The Bank of Israel is purchasing major amounts of foreign currency to weaken the shekel and prevent it from falling below NIS 3.40/$, according to Globes on Wednesday.
Although the central bank has made no statement to that effect, the paper based itself on the suspicious stability of the shekel in interbank trading:
“The shekel-dollar rate dipped briefly below the key psychological barrier of NIS 3.400/$ in afternoon inter-bank trading on Tuesday before the rate was set exactly on NIS 3.400/$. The remarkable stability in the shekel dollar rate over recent weeks suggests that the BoI is purchasing…foreign currency” to maintain the exchange rate at 3.40 or above.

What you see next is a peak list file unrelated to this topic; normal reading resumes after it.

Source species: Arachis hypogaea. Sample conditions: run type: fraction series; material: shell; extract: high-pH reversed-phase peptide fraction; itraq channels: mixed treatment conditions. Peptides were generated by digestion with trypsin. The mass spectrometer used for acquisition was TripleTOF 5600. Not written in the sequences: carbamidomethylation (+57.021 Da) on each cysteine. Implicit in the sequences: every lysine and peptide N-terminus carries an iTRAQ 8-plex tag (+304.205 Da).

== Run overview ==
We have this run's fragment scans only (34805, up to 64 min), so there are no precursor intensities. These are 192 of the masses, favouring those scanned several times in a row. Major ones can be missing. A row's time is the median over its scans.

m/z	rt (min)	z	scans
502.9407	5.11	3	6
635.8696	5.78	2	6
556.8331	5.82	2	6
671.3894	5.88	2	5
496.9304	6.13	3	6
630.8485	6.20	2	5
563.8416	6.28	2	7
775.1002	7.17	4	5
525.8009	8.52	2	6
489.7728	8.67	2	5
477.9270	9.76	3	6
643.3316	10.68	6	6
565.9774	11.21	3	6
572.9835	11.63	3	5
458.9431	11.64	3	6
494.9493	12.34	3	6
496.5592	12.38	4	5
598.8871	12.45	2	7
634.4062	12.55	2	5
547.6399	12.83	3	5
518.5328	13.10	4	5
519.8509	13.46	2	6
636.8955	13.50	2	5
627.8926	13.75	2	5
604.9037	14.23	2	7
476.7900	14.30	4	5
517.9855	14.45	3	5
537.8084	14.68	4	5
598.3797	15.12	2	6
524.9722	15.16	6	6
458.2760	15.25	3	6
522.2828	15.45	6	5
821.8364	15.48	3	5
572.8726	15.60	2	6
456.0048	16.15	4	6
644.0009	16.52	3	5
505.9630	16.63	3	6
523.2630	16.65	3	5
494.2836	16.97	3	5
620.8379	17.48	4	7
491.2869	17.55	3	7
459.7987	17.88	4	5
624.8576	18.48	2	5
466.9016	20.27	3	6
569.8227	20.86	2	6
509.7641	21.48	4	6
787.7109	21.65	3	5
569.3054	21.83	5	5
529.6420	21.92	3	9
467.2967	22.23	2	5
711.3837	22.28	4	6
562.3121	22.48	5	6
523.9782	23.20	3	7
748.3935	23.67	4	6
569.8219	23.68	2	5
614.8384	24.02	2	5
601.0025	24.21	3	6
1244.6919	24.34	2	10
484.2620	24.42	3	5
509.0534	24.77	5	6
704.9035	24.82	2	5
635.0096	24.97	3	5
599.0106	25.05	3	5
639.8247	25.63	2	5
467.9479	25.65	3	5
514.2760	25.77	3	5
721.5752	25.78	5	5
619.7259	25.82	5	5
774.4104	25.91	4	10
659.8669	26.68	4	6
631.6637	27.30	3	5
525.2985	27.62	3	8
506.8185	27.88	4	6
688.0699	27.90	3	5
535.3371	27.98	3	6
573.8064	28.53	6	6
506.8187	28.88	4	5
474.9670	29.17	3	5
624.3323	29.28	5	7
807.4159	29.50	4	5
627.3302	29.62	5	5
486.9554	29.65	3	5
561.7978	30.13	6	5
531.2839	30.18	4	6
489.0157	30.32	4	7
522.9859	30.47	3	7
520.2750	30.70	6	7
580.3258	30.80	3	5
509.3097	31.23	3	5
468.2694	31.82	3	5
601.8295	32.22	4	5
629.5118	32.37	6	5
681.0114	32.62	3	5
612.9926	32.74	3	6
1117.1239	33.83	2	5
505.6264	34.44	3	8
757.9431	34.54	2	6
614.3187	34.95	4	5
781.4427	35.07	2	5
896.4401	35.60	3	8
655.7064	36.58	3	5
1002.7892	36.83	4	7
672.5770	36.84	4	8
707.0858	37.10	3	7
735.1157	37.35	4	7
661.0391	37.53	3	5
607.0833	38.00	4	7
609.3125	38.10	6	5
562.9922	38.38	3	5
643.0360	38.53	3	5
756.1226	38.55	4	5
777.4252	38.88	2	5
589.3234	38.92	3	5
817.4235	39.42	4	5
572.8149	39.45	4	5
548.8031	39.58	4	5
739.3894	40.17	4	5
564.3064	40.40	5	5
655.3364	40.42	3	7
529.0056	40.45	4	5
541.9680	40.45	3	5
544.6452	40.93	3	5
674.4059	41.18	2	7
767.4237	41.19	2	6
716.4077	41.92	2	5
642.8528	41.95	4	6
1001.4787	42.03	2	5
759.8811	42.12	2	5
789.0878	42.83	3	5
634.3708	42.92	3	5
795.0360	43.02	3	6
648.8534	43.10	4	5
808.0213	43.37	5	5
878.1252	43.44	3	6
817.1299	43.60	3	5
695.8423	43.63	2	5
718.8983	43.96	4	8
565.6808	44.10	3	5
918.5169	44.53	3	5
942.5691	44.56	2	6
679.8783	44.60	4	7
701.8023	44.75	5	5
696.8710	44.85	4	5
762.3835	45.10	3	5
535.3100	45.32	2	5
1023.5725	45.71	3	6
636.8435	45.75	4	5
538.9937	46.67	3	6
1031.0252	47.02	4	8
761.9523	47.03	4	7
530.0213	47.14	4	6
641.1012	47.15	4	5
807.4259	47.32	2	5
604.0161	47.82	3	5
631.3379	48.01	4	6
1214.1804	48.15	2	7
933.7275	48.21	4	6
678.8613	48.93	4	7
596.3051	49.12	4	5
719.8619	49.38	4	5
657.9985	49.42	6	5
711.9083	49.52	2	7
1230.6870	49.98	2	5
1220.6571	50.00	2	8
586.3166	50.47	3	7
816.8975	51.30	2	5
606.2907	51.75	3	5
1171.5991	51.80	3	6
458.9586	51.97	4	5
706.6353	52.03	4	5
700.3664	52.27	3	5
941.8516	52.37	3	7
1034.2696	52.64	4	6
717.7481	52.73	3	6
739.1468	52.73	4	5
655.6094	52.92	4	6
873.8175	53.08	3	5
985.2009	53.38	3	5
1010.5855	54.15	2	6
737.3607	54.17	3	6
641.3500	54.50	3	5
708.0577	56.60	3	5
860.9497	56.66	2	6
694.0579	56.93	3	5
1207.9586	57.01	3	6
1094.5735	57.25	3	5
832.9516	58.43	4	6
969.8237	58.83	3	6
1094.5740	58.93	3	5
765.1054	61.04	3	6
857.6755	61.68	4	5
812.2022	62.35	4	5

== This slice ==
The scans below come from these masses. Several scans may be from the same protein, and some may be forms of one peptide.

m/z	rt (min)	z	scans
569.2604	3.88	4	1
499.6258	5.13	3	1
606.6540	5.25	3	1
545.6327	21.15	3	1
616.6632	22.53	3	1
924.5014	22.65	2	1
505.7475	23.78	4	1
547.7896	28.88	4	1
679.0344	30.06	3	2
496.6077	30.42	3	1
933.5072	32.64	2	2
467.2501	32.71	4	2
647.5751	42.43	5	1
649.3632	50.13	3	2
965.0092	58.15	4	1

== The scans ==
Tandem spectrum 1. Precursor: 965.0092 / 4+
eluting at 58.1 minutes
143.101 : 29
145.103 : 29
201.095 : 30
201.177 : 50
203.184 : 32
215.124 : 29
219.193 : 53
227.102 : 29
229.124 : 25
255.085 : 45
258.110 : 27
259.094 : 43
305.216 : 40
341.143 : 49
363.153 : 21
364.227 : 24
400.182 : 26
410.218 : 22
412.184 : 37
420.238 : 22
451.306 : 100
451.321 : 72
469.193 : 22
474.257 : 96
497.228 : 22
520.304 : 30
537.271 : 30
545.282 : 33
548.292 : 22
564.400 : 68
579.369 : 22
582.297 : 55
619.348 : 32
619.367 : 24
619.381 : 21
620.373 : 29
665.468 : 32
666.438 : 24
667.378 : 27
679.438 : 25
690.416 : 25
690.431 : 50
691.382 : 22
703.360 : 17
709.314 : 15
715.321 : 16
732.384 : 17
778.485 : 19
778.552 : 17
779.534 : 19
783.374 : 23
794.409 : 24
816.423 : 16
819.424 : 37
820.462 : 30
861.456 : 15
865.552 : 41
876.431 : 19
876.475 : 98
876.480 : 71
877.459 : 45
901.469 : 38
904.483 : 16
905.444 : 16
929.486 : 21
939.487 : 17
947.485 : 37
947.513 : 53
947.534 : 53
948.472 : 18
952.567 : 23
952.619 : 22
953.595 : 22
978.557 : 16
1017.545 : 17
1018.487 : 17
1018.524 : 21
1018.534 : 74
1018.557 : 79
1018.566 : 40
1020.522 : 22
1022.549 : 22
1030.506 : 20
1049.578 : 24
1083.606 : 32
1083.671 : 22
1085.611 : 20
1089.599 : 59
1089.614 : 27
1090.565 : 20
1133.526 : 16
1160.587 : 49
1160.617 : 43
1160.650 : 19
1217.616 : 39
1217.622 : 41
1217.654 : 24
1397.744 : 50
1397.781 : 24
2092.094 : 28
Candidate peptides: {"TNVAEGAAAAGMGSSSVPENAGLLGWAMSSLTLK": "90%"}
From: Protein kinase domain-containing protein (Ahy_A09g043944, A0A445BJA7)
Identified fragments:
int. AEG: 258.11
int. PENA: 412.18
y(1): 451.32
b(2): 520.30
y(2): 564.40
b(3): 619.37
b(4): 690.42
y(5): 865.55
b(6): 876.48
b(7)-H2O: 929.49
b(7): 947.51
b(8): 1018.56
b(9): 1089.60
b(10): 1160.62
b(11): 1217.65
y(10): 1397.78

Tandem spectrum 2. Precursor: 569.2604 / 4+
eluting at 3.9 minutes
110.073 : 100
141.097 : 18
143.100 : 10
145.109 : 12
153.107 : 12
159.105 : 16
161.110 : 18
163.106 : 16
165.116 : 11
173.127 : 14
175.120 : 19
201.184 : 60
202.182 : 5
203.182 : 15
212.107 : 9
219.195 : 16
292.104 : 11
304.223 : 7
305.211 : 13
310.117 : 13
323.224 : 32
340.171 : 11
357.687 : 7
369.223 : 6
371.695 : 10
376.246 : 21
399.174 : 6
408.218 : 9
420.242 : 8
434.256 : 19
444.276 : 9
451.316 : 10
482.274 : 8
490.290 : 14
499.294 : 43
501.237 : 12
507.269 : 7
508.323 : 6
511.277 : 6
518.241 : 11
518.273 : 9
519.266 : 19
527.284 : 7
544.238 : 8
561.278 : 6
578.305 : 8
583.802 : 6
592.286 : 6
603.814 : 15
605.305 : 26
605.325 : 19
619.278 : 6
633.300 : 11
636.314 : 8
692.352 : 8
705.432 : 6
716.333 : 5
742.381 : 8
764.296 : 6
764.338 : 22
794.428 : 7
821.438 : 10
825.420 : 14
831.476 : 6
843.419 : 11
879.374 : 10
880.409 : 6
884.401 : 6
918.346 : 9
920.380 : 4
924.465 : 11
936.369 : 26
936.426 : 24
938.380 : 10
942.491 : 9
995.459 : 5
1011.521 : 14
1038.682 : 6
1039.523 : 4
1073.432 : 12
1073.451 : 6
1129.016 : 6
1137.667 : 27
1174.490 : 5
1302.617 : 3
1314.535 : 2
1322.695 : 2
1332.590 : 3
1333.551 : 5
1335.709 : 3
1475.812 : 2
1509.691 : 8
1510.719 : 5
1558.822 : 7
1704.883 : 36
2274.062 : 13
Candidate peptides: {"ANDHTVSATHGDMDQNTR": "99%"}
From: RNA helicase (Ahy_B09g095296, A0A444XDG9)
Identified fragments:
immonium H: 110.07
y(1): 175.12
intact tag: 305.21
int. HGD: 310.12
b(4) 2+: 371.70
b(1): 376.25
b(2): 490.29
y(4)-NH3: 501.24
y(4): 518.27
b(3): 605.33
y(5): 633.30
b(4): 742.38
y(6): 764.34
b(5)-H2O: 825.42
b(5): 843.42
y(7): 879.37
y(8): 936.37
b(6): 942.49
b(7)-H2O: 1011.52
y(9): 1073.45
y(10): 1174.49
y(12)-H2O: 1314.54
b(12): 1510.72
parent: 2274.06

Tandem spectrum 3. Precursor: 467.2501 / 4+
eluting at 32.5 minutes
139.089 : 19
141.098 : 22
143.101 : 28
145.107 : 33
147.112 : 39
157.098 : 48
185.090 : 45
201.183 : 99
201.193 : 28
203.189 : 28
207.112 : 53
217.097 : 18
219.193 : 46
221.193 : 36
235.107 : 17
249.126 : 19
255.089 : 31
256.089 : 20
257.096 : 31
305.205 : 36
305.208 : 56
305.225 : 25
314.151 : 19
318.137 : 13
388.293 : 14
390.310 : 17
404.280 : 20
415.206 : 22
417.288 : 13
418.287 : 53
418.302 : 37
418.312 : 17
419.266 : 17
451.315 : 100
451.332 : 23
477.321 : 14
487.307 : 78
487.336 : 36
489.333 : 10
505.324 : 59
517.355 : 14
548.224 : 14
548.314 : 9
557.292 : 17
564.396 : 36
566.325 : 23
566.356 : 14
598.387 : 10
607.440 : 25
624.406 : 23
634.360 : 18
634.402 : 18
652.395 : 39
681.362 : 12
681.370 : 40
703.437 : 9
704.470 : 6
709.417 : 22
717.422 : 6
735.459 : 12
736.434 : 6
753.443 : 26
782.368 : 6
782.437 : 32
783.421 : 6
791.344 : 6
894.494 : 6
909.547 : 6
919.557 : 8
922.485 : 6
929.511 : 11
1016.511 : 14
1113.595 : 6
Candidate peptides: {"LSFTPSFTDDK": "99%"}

Throughout August the shekel-dollar rate has not moved above NIS 3.424/$, and for the past two weeks it has traded within the remarkably narrow range of NIS 3.40/$ and NIS 3.41/$, the paper noted.
Between May and July, the BoI bought $5 billion in foreign currency to rein in the shekel for the benefit of Israeli exporters. That lifted Israel’s foreign currency reserves to a record $157.7 billion.